# Asymptotic properties and simulations of a stochastic single-species dispersal model under regime switching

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DOI: 10.1007/s12190-013-0669-x

- Cite this article as:
- Zu, L., Jiang, D. & O’Regan, D. J. Appl. Math. Comput. (2013) 43: 387. doi:10.1007/s12190-013-0669-x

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## Abstract

Taking both white noise and colored environmental noise into account, a single-species logistic model with population’s nonlinear diffusion among two patches is proposed and investigated. The sufficient conditions of the existence of positive solutions, stochastic permanence, persistence in mean and extinction are established. Moreover, we use an example and simulation figures to illustrate our main results.

### Keywords

Stochastic permanencePersistent in meanExtinctionEnvironment noise### Mathematics Subject Classification

34F0534E1060H1060H20## 1 Introduction

*x*

_{i}denotes the density dependent growth rate in patch

*i*. The constants

*d*

_{ij}(

*i*,

*j*=1,2,

*j*≠

*i*) are the dispersal rate from

*j*-th patch to

*i*-th patch, and the nonnegative constant

*α*

_{ij}can be selected to represent different boundary conditions in the continuous diffusion case [4]. Allen proved that initial value problem of (1.1) has a unique positive solution on a maximal interval (see [5]), the system is strongly persistent, and the population size can be unbounded or bounded under reversed conditions (see [3]). The authors in [4] extended Allen’s results and obtained the following necessary and sufficient conditions:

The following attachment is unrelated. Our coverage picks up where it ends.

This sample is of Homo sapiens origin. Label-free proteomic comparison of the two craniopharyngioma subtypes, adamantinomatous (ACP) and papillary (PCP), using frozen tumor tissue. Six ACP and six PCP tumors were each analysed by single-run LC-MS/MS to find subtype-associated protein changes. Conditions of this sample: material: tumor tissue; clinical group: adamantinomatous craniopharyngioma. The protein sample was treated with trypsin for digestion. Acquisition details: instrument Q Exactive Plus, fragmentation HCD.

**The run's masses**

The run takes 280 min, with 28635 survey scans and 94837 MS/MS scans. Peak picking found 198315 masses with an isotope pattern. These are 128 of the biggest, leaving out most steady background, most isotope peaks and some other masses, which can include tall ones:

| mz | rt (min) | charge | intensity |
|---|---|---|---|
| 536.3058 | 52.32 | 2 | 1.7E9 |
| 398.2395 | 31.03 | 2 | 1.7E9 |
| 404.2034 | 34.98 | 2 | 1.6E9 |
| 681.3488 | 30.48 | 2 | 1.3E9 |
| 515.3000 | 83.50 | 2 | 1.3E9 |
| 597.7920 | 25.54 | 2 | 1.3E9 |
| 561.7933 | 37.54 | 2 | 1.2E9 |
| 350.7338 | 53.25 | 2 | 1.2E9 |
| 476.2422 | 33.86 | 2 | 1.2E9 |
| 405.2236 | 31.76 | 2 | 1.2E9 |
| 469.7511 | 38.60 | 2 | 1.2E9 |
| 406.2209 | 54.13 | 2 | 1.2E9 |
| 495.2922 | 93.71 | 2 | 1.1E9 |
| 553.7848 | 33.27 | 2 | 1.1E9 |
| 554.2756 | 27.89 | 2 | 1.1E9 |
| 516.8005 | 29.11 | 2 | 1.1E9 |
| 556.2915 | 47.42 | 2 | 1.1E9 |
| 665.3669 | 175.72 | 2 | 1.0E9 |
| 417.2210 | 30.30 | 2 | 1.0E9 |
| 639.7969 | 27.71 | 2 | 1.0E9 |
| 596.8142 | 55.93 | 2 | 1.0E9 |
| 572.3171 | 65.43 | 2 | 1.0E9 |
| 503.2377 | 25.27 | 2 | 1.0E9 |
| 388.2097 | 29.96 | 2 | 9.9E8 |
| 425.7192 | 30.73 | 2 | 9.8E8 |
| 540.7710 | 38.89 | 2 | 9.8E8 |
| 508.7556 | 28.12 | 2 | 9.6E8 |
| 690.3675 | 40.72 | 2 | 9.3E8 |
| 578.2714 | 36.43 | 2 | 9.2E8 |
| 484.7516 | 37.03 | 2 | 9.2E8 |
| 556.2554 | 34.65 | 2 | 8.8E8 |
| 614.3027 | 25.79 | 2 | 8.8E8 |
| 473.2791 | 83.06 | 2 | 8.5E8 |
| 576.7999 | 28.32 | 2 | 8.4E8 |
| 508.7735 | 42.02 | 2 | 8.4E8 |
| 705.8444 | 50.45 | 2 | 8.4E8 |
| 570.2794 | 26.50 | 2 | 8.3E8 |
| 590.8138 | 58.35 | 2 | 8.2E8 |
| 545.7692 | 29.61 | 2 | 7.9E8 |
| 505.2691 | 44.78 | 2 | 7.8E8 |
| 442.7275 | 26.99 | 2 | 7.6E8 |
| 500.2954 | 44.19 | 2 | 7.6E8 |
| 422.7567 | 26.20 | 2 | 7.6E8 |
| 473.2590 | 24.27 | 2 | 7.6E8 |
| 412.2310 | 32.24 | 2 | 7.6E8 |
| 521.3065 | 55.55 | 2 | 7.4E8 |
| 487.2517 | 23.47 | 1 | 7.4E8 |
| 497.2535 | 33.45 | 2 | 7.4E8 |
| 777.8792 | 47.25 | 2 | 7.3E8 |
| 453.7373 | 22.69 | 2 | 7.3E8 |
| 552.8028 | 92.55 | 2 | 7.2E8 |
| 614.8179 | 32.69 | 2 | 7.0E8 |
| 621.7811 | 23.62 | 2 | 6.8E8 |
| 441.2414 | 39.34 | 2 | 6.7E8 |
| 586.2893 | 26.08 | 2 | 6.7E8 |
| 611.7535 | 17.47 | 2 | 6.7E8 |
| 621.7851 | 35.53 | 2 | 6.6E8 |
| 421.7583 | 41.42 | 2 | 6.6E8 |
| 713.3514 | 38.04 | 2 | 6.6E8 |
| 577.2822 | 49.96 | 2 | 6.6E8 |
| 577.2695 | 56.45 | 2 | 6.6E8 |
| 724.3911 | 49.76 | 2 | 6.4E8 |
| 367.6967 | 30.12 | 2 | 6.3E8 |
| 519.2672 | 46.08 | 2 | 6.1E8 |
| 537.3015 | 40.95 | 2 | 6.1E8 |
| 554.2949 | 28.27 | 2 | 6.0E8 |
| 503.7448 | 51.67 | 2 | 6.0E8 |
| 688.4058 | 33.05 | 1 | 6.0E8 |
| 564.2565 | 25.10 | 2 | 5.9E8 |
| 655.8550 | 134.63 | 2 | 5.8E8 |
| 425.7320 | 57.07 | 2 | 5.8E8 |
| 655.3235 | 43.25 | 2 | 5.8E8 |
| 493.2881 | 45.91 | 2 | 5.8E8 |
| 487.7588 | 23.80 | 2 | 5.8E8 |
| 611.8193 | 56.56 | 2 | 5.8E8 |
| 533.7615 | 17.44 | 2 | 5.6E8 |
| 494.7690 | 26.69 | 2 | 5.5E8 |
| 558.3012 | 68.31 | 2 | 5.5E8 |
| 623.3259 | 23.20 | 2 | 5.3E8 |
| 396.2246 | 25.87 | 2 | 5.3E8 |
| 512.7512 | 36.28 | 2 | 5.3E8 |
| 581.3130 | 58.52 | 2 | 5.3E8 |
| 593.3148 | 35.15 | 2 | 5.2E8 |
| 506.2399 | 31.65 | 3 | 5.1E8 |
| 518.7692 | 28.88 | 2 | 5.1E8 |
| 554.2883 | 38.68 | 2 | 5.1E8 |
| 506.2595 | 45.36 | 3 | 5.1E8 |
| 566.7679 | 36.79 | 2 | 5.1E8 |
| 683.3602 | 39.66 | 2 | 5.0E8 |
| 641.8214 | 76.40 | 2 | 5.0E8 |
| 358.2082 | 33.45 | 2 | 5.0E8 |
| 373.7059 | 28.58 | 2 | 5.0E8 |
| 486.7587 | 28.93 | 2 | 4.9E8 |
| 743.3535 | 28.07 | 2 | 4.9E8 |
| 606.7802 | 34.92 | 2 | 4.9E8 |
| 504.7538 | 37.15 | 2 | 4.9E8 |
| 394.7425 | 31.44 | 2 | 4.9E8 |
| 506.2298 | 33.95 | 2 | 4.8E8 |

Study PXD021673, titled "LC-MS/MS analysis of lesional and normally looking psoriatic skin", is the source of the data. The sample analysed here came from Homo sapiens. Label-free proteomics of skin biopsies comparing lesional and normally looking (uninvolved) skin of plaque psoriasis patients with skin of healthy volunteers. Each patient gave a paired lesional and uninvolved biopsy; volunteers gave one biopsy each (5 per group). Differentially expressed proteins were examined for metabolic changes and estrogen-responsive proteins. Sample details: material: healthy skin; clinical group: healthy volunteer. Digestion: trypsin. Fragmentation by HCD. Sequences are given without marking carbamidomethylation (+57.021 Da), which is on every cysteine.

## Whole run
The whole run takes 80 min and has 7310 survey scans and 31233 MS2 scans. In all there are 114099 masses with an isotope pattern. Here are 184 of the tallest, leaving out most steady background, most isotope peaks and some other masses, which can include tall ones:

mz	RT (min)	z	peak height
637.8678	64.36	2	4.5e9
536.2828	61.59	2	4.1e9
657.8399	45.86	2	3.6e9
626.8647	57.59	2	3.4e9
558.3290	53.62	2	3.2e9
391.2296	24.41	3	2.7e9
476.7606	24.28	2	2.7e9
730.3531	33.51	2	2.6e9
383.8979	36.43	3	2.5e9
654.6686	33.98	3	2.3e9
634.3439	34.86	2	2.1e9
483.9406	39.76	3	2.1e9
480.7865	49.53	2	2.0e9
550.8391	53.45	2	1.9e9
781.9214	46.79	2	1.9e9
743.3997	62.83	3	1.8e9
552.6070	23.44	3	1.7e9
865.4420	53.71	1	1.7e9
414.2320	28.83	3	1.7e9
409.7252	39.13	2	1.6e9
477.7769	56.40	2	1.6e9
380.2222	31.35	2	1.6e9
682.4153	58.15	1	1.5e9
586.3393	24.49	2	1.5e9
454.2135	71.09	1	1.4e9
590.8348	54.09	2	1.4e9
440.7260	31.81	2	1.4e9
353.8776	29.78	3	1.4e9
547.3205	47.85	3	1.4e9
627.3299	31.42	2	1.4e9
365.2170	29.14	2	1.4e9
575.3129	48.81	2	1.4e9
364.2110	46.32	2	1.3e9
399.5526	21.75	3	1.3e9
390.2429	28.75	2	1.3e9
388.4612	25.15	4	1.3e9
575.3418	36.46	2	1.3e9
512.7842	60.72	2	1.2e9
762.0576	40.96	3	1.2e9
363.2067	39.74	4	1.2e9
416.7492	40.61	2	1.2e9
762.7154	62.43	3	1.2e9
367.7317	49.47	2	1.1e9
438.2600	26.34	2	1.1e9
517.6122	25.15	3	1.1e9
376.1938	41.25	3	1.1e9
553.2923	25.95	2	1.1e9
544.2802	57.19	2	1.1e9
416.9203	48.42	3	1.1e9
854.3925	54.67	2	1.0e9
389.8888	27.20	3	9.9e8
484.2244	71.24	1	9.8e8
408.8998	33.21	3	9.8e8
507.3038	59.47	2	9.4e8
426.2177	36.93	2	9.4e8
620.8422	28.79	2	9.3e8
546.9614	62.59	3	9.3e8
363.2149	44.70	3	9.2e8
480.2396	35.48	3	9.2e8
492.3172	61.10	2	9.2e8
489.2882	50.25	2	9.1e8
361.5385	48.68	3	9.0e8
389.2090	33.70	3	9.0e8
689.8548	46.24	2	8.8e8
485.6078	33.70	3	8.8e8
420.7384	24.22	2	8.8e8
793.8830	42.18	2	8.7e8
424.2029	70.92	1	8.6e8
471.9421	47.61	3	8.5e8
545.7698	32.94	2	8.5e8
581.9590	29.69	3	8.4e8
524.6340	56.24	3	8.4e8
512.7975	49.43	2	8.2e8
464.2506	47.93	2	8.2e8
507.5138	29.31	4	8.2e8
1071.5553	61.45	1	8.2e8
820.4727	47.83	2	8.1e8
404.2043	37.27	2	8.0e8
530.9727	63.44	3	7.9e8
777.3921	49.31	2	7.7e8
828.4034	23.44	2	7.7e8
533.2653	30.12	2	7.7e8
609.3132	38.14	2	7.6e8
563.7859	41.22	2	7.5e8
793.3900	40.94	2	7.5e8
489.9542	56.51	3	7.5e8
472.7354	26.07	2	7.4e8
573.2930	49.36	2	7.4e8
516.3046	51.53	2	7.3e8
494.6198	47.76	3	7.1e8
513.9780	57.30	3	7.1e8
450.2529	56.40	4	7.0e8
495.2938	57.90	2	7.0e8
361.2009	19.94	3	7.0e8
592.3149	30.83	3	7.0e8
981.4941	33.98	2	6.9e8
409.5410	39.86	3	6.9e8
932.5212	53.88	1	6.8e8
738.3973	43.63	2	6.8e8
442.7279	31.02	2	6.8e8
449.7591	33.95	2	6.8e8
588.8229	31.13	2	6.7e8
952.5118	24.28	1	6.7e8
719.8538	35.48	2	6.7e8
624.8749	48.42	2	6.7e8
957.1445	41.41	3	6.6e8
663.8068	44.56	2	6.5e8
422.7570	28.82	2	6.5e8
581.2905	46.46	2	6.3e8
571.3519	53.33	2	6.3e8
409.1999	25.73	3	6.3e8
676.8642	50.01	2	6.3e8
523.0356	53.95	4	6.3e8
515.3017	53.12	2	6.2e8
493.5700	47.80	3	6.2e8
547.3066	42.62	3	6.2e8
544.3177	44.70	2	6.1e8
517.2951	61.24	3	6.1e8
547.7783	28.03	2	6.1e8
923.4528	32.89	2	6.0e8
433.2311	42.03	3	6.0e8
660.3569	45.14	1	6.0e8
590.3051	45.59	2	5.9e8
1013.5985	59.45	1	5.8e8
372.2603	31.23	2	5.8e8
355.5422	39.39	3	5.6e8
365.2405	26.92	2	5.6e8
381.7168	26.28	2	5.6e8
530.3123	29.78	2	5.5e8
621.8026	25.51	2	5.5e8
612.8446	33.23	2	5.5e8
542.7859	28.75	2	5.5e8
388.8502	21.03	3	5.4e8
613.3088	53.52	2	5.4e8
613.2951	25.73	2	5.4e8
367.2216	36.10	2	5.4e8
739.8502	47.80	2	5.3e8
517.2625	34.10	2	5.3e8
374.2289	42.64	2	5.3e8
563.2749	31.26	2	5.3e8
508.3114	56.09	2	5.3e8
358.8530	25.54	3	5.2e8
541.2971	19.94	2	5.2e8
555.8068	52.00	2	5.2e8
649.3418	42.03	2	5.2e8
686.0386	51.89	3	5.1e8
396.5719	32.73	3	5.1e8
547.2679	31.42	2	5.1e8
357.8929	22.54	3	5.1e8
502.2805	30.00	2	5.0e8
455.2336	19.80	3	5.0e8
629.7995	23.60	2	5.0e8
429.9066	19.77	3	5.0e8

- (i)
The system (1.1) possesses a globally stable positive equilibrium point \((x_{1}^{*},x_{2}^{*})\), if the largest eigenvalue of matrix

*A*is less than 0; - (ii)
Every solution of the system is unbounded, if the above condition does not hold.

*A*=(

*a*

_{ij})

_{2×2}, and

*a*

_{ij}=

*d*

_{ij}for

*i*≠

*j*,

*a*

_{11}=−

*b*

_{1}−

*d*

_{12}

*α*

_{12},

*a*

_{22}=−

*b*

_{2}−

*d*

_{21}

*α*

_{21}. That is to say, if (

*b*

_{1}+

*d*

_{12}

*α*

_{12})(

*b*

_{2}+

*d*

_{21}

*α*

_{21})>

*d*

_{12}

*d*

_{21}, then system (1.1) has a globally stable positive equilibrium point.

*a*

_{i}. Suppose where

*B*

_{i}(

*t*) is mutually independent Brownian motion,

*σ*

_{i}is a positive constant representing the intensity of the white noise. Then the stochastic system takes the following form

*N*regimes and the switching between these

*N*regimes is governed by a continuous-time Markov chain

*r*(

*t*),

*t*≥0 on the probability space, taking values in a finite state space

*S*={1,2,…,

*N*} with the generator

*Γ*=(

*γ*

_{uv})

_{n×n}given by where Δ

*t*>0. Here

*γ*

_{uv}is the transition rate from

*u*to

*v*and

*γ*

_{uv}≥0 if

*u*≠

*v*, while

*Γ*always has an eigenvalue 0. The algebraic interpretation of irreducibility is that rank(

*Γ*)=

*N*−1. Under this condition, the Markov chain has a unique stationary (probability) distribution

*π*=(

*π*

_{1},

*π*

_{2},…,

*π*

_{N})∈

*R*

^{1×N}, which can be determined by solving the following linear equation

*r*(⋅) is independent of the Brownian motion

*B*

_{1}and

*B*

_{2}.